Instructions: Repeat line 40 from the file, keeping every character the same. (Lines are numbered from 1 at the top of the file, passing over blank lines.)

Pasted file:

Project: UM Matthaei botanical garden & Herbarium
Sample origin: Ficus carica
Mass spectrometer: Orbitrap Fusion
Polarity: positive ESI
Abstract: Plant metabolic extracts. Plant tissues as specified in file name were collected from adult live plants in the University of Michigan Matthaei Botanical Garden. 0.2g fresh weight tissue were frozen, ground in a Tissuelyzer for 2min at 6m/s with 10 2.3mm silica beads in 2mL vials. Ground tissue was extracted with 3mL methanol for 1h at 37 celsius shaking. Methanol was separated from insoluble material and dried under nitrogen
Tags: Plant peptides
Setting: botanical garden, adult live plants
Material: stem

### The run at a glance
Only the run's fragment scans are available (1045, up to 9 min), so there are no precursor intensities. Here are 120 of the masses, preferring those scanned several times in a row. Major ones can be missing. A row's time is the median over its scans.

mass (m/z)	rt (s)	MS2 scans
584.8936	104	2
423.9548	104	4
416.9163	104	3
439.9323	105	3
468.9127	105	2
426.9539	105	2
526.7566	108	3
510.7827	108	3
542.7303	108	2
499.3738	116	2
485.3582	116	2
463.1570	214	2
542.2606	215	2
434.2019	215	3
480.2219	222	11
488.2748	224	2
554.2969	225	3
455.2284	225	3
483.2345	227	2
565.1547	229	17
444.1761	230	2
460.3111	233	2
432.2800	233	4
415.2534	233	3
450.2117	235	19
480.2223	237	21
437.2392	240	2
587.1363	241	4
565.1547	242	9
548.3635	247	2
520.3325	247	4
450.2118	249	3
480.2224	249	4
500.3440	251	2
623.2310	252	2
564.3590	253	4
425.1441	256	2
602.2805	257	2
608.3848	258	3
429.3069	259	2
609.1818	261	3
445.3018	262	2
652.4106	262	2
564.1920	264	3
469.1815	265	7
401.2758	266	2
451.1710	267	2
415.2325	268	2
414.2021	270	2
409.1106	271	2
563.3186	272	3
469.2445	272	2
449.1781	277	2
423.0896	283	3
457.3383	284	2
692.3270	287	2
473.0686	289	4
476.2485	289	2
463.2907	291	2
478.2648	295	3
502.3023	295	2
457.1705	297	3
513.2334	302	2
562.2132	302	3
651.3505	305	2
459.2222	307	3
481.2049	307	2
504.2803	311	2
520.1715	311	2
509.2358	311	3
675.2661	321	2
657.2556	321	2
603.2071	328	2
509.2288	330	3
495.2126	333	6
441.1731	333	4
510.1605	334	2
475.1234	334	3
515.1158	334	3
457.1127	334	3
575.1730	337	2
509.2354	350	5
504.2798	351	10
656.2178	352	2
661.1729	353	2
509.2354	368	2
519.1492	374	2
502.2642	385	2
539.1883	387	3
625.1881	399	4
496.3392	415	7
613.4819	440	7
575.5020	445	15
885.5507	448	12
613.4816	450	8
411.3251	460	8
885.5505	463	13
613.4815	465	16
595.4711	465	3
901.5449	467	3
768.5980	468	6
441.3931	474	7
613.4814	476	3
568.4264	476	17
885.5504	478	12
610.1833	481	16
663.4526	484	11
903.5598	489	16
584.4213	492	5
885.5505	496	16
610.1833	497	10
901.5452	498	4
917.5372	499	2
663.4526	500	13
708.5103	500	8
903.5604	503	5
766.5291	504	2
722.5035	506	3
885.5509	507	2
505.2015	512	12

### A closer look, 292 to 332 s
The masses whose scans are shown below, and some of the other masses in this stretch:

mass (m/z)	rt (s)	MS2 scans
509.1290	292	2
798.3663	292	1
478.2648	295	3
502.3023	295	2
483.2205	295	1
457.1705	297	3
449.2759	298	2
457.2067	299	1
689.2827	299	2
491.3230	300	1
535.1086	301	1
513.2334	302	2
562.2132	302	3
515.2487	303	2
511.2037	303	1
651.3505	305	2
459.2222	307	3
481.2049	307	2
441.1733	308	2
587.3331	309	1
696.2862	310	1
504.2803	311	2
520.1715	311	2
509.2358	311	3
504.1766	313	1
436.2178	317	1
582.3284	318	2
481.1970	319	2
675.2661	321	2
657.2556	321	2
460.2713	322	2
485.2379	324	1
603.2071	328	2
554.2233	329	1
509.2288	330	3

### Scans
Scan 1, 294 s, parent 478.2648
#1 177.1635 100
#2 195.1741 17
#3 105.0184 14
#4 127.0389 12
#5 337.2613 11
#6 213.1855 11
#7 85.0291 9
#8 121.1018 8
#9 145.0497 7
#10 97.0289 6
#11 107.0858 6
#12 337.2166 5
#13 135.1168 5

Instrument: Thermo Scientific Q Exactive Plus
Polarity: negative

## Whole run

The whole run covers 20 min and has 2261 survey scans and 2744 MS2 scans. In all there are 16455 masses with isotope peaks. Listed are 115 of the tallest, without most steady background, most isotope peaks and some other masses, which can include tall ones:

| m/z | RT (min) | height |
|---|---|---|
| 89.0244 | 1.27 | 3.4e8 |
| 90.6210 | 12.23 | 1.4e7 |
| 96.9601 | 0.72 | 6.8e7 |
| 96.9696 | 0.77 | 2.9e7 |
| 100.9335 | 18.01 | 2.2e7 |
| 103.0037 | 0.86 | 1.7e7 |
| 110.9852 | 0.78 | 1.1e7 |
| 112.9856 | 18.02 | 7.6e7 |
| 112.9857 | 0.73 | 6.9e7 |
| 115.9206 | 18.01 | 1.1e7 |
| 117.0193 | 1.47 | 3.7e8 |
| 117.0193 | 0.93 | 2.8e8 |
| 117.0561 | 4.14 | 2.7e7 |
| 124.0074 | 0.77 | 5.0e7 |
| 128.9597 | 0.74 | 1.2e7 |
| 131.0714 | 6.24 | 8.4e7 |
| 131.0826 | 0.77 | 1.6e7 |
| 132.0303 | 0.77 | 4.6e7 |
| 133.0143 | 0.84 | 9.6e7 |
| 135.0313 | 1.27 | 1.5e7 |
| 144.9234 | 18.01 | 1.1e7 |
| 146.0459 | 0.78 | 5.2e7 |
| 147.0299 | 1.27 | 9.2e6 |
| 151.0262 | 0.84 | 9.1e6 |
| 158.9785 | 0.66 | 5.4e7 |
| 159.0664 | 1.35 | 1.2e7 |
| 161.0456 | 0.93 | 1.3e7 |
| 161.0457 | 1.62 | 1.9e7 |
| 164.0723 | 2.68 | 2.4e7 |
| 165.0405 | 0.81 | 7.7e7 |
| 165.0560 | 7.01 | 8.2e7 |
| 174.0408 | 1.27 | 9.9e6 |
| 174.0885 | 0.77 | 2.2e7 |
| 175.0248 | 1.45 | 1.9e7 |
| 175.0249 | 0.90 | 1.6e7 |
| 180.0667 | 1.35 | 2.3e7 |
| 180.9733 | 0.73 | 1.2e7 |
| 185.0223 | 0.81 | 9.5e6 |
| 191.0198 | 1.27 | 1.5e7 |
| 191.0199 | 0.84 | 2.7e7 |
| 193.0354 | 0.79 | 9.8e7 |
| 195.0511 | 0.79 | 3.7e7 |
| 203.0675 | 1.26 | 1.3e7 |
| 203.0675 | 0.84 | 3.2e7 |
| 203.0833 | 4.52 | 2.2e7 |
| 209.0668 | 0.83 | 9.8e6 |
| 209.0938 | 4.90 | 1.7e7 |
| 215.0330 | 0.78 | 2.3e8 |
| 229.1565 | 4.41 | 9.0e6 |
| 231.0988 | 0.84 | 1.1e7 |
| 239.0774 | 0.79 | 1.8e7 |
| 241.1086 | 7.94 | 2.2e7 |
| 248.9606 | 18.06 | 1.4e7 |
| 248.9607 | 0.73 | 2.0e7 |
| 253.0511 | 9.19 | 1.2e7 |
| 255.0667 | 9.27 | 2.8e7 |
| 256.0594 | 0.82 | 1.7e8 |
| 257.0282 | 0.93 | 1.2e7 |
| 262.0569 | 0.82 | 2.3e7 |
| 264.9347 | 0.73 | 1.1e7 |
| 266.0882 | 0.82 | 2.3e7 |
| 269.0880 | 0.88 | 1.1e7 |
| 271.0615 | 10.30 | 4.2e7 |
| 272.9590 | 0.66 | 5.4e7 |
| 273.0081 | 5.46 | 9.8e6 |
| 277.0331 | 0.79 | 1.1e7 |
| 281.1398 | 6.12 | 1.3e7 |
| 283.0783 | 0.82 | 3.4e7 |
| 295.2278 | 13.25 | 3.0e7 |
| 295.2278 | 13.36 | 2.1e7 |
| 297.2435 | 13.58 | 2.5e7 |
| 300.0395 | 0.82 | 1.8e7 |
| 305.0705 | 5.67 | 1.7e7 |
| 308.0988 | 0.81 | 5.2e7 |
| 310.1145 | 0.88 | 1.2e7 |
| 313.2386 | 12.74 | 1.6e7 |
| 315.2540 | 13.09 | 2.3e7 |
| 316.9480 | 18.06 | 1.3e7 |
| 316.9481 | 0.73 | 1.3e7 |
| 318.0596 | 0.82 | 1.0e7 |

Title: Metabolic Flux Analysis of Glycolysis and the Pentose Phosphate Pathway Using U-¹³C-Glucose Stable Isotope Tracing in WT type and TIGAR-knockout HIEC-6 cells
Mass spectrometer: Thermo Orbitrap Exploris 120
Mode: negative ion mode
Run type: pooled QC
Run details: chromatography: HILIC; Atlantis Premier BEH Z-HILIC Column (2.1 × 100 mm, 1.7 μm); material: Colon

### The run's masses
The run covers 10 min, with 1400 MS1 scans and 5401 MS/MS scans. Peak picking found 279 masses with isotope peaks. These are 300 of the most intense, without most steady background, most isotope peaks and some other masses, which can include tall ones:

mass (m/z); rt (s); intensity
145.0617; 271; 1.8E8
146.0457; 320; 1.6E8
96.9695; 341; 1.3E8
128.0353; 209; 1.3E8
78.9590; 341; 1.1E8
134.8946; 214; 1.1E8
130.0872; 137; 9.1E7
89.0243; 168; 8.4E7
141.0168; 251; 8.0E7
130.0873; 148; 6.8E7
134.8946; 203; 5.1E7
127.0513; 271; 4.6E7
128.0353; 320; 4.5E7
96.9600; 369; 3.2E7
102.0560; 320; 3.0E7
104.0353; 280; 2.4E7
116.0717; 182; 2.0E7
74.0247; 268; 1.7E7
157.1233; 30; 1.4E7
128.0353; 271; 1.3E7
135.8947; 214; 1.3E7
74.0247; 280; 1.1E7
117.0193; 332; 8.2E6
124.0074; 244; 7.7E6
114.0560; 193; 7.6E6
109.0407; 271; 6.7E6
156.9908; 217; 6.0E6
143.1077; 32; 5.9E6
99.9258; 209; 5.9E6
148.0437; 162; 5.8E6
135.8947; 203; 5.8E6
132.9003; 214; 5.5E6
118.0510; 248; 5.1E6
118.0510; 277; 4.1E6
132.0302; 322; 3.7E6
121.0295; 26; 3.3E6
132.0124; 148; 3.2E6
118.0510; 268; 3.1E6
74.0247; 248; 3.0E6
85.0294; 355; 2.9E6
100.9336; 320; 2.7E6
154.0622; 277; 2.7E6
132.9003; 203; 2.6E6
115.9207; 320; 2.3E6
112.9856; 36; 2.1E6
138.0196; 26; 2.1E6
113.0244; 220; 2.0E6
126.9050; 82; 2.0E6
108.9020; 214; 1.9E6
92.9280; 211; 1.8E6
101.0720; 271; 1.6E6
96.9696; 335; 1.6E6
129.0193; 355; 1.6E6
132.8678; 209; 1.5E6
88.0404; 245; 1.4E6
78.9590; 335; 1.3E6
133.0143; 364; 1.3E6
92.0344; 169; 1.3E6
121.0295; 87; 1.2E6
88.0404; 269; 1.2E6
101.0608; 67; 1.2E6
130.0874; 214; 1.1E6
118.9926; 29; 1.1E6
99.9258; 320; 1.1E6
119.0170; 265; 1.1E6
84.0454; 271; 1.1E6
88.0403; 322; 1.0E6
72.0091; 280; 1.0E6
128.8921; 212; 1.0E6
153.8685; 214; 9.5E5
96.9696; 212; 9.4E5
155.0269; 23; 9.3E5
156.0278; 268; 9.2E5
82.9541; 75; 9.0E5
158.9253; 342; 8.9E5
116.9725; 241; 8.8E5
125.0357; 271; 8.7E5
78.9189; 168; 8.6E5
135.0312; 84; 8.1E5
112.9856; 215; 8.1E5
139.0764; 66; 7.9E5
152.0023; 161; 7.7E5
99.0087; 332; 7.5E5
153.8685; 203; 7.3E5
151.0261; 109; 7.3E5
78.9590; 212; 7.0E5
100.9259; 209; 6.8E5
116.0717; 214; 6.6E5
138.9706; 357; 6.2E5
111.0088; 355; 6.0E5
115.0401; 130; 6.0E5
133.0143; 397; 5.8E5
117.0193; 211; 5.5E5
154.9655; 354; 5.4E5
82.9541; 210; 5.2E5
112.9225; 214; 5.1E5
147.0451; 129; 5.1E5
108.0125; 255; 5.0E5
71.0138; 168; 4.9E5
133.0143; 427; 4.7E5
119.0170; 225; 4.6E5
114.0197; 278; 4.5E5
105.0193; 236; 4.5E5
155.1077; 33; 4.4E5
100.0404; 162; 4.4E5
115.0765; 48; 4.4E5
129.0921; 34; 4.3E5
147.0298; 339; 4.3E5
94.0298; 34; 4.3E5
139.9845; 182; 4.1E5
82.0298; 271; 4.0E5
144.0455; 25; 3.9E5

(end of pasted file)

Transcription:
565.1547	242	9